The principal writing principle

The principal (or most important) principle (or basic rule) of writing is to know something about the language you’re writing in. The writer for Yahoo! Style illustrates one possible outcome if you dare to violate that principle:

The head administrator of a high school is a principal. Didn’t we all learn in third grade: The principal is your pal?

 

Alter that word

The writer for Yahoo! Style altered the meaning of this sentence when she used alter instead of altar:

You’re so vain, you probably think this blog is about you

Ever wonder if the Yahoo! Style writers think this blog is all about them? Well, it practically is, since they make so many errors they seemed to be featured every day. In the same vein, there are lots more errors in other Yahoo! sites, but the ones on Style are the easiest to find, like this one:

in-the-same-vain-sty

Does this strike a chord?

This strikes a chord with me, and not in a good way. It’s an example from Yahoo! Style of a writer confusing a group of three notes (which is a chord) and  a string or rope (called a cord):

chords-sty

Where did that come from?

What do you call an accessory that goes with everything you have on? A wherewithal!

Ha-ha. That riddle just popped into my teensy brain when I read this on Yaoo! Style:

where-sty-gaga

If this homophonic horror happened in a nineteenth century classroom, the writer would be sitting on a stool in the corner where she would be forced to wear a dunce cap.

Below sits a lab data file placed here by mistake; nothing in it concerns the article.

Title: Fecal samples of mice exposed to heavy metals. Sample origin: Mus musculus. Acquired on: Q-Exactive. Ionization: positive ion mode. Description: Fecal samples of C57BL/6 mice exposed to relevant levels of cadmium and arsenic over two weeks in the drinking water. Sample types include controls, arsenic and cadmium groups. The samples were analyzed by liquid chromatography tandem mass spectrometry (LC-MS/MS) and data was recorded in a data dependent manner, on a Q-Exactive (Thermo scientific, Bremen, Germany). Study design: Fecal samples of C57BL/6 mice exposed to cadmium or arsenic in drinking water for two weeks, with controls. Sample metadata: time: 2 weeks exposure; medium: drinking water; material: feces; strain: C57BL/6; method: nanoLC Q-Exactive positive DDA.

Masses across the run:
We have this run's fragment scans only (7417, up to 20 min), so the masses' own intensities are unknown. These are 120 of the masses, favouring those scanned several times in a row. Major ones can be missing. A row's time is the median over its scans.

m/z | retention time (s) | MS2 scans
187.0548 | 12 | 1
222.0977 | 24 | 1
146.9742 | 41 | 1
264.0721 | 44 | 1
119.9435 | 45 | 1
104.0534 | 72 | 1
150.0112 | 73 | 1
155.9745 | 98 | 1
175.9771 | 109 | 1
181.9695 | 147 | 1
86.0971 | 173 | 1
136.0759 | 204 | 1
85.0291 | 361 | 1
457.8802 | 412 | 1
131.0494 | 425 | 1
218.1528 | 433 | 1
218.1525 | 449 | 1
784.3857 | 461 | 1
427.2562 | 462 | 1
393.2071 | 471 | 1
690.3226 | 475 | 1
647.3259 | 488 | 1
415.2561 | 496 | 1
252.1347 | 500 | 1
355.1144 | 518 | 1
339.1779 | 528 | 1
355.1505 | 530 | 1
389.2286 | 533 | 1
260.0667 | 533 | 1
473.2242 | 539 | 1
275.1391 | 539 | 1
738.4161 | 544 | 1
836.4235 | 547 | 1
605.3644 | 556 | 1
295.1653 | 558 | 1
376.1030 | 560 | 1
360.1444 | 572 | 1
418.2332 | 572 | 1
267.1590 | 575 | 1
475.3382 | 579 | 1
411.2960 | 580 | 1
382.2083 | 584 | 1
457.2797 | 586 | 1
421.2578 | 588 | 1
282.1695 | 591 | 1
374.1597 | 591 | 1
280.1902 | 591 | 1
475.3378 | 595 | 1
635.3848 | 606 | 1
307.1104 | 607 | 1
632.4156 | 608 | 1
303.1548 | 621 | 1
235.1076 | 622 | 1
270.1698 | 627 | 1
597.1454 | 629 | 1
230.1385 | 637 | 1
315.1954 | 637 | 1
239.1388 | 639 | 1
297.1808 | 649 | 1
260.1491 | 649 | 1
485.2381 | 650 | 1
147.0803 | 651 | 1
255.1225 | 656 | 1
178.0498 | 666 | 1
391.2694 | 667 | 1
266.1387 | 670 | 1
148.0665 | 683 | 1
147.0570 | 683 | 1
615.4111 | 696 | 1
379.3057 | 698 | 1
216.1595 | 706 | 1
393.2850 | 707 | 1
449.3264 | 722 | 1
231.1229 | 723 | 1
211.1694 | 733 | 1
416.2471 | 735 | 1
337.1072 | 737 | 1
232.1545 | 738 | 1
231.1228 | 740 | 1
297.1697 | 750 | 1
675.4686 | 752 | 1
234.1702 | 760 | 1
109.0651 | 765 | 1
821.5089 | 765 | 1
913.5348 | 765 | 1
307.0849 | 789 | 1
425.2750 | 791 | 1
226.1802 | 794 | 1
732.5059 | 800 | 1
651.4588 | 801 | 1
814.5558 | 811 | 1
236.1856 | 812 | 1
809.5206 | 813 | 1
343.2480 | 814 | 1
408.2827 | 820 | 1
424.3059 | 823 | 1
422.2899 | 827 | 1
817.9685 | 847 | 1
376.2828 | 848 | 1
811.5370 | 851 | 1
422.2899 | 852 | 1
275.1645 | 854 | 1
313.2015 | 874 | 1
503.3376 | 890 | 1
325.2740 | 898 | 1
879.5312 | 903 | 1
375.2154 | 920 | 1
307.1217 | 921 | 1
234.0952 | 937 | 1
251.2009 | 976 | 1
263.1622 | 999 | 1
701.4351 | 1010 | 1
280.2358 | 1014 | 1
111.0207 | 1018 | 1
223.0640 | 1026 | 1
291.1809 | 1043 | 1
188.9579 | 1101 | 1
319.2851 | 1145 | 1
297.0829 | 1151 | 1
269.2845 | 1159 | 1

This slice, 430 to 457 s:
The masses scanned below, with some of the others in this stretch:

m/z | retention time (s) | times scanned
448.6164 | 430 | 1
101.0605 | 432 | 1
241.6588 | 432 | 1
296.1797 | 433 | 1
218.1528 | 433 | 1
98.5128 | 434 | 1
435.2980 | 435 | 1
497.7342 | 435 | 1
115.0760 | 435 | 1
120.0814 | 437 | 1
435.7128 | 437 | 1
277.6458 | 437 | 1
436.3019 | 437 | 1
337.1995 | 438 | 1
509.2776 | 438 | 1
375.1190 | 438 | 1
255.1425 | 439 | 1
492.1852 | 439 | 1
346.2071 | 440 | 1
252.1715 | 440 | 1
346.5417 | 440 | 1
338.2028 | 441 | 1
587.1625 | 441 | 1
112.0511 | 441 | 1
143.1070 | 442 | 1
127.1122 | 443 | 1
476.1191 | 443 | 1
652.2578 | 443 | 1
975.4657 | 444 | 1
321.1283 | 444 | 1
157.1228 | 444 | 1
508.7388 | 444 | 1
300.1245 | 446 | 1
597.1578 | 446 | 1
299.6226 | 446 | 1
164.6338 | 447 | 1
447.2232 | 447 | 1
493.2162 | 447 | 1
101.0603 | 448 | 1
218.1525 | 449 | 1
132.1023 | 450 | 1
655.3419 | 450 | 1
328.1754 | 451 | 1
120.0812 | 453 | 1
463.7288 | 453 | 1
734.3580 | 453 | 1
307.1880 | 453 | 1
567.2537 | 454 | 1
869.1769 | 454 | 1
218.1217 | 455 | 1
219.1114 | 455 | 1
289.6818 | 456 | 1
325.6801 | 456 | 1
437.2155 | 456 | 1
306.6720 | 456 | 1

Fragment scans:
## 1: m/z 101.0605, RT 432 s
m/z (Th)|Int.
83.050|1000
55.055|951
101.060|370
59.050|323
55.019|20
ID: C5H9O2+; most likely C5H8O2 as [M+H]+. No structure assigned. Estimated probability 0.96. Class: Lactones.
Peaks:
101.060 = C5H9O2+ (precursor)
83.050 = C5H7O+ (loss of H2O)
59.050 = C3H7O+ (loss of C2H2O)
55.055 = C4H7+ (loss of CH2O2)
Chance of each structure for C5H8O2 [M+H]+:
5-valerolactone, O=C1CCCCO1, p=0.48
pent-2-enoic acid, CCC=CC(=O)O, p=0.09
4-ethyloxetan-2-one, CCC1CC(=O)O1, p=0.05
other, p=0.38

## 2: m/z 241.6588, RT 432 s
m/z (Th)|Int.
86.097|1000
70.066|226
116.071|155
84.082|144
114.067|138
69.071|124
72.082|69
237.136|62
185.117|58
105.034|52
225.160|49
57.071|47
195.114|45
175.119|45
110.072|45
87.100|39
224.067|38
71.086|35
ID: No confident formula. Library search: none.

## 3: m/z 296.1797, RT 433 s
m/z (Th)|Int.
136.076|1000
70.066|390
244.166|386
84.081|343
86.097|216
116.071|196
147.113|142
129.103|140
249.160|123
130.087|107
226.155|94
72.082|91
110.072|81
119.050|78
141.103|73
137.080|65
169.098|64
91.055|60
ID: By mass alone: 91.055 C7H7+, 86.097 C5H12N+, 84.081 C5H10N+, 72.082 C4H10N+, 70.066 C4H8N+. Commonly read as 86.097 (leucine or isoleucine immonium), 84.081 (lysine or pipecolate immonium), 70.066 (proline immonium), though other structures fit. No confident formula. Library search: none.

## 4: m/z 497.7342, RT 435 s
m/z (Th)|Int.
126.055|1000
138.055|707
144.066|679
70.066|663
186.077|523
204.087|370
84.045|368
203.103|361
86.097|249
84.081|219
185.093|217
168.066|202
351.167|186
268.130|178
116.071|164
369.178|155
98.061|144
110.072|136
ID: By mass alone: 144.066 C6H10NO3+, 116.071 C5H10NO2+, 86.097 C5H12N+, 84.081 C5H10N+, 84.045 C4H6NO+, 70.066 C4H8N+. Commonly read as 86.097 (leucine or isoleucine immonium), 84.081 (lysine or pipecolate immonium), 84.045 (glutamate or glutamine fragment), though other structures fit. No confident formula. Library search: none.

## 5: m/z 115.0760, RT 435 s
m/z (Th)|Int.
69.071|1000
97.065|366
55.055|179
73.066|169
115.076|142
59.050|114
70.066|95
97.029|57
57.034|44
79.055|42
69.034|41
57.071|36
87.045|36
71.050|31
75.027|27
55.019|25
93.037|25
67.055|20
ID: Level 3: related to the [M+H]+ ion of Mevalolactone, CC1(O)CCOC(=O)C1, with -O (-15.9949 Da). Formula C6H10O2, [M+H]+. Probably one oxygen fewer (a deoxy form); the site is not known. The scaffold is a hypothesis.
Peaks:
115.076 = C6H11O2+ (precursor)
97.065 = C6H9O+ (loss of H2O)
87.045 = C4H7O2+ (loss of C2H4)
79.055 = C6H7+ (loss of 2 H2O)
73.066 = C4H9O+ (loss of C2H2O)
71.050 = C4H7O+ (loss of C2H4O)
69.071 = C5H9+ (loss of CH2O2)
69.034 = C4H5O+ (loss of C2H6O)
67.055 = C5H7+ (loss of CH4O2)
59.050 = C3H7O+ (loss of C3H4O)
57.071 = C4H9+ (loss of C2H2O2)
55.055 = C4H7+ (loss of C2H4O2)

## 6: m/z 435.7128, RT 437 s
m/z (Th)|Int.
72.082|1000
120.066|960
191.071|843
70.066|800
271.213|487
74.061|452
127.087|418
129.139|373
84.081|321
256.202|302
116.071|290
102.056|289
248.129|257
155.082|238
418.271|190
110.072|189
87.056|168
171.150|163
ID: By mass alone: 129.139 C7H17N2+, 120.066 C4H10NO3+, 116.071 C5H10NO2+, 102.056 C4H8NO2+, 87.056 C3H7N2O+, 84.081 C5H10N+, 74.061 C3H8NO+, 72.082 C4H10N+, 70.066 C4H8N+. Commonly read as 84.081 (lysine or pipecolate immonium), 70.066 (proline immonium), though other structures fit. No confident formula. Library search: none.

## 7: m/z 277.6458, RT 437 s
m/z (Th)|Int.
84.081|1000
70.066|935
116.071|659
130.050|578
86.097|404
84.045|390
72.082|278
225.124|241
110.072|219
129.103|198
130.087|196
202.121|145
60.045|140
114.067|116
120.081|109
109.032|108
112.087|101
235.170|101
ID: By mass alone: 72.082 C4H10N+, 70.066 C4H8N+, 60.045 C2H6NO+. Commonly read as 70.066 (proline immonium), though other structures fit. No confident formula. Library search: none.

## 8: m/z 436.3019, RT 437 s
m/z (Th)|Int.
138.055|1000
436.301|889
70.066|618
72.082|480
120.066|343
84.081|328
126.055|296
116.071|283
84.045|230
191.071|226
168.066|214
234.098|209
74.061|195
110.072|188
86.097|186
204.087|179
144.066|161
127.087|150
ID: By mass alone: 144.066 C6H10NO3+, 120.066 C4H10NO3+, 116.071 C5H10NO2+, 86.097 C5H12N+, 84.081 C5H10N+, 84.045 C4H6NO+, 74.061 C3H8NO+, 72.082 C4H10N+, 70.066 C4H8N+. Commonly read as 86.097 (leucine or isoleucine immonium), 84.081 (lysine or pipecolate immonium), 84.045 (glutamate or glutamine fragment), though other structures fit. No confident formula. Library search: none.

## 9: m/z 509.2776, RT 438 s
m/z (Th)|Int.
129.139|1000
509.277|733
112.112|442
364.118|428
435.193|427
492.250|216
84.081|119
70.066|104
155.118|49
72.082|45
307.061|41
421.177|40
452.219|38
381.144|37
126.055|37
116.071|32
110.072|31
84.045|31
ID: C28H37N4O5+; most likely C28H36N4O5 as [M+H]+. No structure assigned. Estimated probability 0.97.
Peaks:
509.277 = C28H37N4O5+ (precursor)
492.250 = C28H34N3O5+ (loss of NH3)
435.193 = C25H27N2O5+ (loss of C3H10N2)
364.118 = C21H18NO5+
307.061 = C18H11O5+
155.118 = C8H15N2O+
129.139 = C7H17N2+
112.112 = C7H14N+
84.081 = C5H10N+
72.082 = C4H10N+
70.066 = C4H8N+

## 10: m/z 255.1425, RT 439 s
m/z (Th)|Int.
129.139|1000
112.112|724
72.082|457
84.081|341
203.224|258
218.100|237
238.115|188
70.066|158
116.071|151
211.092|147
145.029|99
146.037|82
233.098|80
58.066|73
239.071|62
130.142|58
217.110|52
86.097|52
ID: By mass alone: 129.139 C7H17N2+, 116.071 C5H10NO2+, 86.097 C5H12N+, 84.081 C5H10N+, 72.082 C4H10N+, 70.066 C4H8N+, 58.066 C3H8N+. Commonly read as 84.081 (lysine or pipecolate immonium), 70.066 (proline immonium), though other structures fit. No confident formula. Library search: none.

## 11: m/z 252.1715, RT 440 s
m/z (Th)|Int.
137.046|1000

Take a peek at this!

It piques my interest when I see a mistake like this one on Yahoo! Style:

sneak-peak-sty-3

Did the writer choose to use peak (instead of the correct peek) because of the spelling of sneak?

This is a shoo-in for worst mistake of the day

From Yahoo! Style:

shoe-in-style

The noun meaning a sure winner is shoo-in.

Other mistakes pale in comparison

I love sharing my classy spirits and bubbly, so I was interested in this description of a gift on Yahoo! Style:

pale-sty-1

I assumed the writer meant bubbly (which is slang for champagne) and not bubbles, but with Yahoo! writers, you never know… Anyhoo, here’s that “Champagne pale”:

pale-pail-pic

Now the American Heritage Dictionary says that when you’re writing about that sparkling white wine, it’s champagne, but the region it comes from is Champagne. Maybe the writer uses a different authority for spelling and capitalization. That could happen.

The item in question sure does look pale; in fact its color is very, very light. You might even call it a “pale pail” — that is, if you knew the difference between pale and a pail.

A capital question!

Here’s a question for ya’: Did the Yahoo! Style writer mean this “mock inauguration scene” purportedly took place in the U.S. capital? Or in the U.S. Capitol?

us-capital-sty

The U.S. capital (with a small C and two A’s) is Washington D.C. The U.S. Capitol (with a capital C, one A, and one O) is a building in the capital that houses Congress.

Prime minister heartbreaker

Is that a heartbreaking prime minister on “Walking Dead” or did the editors at yahoo.com confuse premier (which is a prime minister) with the word that means “first public performance,” or premiere?

fp-premier

Yeah, you’re right; it’s the latter.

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